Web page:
Part of the smiling is that Disney is a reliably good time (if you time your visit correctly), even if you are on the spectrum (subject to some caveats regarding just what your sensory issues are -- if you are chronically overstimulated, not for you!).

There is very little on the planet that can do all of these things. Possibly nothing, but I'm open to suggestions.

Second: as annoying as I find people who swear up and down that they hate Disney and they are never going (back), I actually find it marginally more annoying when they discover the thing which honestly, how oblivious do you have to be to fail to notice this: kids like Disney.

Not all kids like Disney. And if the kids don't like it and the parents don't like it then Hallelujah and Stay the Fuck Out of the Mouse's Land and leave the space for those of us who do.

Anyway. John Foreman over at MailChimp is one of the garden variety silly people who swore off Disney and then took the kiddies to see Buzz Lightyear. So that is not a positive start to the article. He concludes by noting that while we complain about NSA and our data, we happily give our data away (way more than the NSA can get) for things like LinkedIn on our phone. A valid point, but while he seems a little distressed by it, of course my sister and I spent a bunch of time on FB a while back saying we just wanted the NSA to provide backups when our computers crashed and assorted other minor data support services in exchange for spying on us (you know -- maintain the grocery list, type of thing). Also, I feel like any organization dumb enough to collect millions of tweets a day deserves whatever they get. I hope they enjoy every last one of them.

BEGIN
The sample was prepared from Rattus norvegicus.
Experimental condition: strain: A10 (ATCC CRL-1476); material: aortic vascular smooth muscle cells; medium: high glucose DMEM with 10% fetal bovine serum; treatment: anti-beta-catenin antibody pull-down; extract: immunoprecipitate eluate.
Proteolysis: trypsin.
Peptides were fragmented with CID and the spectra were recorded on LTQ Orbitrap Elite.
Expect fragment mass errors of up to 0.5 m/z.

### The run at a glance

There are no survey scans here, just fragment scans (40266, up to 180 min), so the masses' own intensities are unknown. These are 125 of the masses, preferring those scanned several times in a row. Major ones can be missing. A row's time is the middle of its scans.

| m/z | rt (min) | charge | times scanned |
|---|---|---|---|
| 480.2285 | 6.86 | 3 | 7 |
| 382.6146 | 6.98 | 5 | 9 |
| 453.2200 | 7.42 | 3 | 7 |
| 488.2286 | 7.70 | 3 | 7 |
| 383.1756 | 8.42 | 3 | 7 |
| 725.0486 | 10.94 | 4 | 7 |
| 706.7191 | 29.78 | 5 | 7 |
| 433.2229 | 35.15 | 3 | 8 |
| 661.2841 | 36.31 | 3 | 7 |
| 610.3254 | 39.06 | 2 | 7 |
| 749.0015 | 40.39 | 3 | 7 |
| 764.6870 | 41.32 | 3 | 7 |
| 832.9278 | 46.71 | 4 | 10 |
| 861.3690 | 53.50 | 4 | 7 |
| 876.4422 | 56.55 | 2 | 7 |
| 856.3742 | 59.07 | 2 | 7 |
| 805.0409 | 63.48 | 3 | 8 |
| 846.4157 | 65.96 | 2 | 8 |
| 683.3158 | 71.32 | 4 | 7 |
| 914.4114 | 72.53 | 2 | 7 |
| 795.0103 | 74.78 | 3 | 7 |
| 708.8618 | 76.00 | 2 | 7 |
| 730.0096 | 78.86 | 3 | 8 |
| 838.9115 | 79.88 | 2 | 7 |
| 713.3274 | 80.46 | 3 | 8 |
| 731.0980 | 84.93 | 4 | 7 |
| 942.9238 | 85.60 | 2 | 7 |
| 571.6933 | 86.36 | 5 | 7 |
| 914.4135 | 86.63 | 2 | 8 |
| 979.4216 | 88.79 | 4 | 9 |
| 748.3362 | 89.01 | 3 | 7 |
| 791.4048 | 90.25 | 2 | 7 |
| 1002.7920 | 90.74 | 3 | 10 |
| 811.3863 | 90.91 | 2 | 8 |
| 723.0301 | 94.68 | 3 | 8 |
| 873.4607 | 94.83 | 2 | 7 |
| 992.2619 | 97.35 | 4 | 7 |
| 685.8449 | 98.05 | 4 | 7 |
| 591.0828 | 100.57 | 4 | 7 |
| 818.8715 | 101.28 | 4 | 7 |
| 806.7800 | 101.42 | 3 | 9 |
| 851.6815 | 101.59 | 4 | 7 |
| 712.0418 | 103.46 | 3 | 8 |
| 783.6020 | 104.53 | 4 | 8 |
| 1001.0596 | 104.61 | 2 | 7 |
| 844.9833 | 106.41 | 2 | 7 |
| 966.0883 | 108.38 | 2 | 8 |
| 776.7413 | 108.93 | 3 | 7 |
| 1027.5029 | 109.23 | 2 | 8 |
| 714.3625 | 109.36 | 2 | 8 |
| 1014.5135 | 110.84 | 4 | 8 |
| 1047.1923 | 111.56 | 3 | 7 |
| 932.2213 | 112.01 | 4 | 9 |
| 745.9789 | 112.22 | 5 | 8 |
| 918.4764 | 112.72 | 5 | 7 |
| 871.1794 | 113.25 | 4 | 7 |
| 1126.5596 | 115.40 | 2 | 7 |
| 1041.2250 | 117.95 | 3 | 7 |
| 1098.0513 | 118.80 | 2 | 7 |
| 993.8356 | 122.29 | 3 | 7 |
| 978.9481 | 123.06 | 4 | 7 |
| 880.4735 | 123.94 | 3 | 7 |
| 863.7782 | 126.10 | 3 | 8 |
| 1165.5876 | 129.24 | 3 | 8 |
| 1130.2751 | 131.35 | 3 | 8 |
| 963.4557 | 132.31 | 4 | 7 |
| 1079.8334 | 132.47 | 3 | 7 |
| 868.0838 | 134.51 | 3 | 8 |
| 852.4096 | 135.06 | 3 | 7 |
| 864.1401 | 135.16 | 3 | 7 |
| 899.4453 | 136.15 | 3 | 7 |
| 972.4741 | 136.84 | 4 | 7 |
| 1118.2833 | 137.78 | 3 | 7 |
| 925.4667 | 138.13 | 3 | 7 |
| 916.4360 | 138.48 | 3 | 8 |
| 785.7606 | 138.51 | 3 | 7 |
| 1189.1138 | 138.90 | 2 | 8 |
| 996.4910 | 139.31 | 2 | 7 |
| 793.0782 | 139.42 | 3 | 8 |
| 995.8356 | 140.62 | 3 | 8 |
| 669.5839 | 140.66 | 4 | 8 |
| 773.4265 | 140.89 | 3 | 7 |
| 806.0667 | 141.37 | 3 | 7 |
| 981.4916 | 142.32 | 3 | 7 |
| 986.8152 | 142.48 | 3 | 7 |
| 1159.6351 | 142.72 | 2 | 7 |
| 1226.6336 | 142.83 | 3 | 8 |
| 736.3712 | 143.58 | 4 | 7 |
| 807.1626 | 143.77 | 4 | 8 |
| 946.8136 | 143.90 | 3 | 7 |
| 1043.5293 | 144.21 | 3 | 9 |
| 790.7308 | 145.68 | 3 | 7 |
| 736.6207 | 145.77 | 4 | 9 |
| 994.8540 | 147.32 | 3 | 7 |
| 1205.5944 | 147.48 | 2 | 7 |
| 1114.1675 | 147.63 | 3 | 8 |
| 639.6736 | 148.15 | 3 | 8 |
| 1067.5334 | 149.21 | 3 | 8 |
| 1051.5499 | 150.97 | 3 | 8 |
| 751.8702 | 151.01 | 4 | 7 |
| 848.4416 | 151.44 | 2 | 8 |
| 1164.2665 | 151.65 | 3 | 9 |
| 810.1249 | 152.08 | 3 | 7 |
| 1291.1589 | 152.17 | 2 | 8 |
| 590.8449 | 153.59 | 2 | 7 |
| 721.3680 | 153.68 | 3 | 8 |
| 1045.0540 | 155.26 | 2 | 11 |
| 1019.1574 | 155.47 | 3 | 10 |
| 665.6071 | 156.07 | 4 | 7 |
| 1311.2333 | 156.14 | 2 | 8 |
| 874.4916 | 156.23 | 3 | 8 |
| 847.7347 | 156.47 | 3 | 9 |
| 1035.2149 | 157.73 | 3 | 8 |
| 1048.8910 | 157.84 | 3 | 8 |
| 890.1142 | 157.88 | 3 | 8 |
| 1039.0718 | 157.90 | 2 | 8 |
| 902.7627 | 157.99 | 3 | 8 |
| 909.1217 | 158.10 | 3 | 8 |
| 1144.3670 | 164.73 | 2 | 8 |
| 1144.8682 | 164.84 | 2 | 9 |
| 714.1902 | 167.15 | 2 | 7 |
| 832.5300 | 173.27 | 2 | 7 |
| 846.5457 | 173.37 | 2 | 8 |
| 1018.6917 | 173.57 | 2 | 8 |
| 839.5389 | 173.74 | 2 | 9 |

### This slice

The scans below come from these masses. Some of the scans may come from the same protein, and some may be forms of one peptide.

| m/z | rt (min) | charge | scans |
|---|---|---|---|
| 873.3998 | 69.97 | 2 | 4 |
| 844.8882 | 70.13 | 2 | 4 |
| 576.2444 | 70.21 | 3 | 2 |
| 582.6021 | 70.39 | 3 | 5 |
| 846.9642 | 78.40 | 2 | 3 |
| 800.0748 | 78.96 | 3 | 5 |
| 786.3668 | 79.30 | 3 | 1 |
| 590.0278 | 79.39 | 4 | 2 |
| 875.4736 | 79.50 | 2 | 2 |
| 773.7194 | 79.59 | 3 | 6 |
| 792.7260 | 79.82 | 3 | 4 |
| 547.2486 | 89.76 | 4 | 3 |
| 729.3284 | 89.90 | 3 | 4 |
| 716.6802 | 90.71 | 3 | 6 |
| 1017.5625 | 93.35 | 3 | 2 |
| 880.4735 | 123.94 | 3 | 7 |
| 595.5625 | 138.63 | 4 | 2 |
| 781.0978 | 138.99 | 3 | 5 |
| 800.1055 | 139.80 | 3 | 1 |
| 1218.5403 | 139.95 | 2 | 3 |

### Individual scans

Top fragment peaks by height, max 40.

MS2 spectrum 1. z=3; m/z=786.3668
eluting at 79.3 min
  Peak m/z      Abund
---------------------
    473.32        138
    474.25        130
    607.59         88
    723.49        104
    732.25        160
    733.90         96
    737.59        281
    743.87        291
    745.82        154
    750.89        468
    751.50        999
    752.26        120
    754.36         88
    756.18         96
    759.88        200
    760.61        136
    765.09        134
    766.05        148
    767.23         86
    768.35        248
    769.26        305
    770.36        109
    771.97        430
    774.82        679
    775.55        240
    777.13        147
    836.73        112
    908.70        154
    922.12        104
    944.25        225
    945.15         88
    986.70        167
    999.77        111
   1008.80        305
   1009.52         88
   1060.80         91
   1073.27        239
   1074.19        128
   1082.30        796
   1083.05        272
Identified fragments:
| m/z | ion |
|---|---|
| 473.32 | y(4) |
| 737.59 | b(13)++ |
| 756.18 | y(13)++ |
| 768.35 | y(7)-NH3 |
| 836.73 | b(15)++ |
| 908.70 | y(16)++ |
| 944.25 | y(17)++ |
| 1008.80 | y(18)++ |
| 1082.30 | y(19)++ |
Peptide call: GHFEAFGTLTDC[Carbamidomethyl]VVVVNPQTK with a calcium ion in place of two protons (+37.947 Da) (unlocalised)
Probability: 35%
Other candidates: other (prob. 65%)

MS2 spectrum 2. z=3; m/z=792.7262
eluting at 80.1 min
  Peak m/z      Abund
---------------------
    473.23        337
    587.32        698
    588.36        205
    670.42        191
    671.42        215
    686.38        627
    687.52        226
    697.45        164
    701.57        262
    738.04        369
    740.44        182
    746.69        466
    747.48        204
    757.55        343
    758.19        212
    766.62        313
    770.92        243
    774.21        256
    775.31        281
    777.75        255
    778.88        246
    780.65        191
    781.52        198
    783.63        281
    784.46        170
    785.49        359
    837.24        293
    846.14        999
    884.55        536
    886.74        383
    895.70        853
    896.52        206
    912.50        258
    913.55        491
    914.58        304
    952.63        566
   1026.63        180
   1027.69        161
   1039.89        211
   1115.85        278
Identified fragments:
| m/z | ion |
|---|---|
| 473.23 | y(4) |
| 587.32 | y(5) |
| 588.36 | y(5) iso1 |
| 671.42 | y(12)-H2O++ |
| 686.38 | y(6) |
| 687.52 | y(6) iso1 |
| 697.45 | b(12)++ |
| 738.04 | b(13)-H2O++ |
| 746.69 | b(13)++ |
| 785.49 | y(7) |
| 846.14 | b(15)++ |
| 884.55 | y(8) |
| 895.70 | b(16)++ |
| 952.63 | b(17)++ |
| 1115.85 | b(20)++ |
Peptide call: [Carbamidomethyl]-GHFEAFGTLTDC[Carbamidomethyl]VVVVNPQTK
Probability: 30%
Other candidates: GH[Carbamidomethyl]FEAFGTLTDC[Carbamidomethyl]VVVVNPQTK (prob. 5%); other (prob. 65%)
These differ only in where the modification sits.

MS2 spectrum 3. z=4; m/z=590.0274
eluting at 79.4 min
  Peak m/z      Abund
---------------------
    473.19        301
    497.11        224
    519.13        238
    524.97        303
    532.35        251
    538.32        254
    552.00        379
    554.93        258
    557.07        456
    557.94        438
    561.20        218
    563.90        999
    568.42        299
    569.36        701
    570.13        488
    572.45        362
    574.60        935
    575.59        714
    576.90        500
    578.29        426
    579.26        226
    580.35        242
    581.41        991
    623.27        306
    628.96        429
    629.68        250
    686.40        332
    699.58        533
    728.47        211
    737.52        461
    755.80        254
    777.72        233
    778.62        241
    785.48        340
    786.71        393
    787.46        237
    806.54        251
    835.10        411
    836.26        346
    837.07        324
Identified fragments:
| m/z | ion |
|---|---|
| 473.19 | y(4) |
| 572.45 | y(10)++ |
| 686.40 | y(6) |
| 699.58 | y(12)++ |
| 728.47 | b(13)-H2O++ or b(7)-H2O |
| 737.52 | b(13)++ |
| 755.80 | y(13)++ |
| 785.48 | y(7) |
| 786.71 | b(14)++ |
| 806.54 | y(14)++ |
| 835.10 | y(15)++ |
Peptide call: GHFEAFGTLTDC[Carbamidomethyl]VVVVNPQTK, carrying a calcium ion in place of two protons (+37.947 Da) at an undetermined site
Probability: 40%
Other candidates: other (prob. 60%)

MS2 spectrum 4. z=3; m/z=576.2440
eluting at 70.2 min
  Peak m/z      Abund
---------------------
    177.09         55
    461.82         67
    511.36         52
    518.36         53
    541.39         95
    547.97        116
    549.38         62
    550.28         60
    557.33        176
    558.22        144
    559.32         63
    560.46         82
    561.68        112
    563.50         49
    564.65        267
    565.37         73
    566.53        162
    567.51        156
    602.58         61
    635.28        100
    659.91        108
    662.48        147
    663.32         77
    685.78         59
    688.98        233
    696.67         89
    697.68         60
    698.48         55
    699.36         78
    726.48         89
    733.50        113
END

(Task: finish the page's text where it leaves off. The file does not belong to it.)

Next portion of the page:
John Foreman, like most of the people commenting on the massive IT upgrade at Disney, failed to notice the really big impact of MagicBands. It is the payment system Holy Grail of being fully and constantly transparent, while being less difficult to use than any other payment system ever invented (<-- not strictly speaking true). You just wave your wrist and the popcorn is now Yours. Also the pencil case, the flip flops, the flashing pink sequined Minnie Mouse ears (both pairs, because my son wanted one, too), a bunch of t-shirts, countless plastic and vinyl figures, a pen ...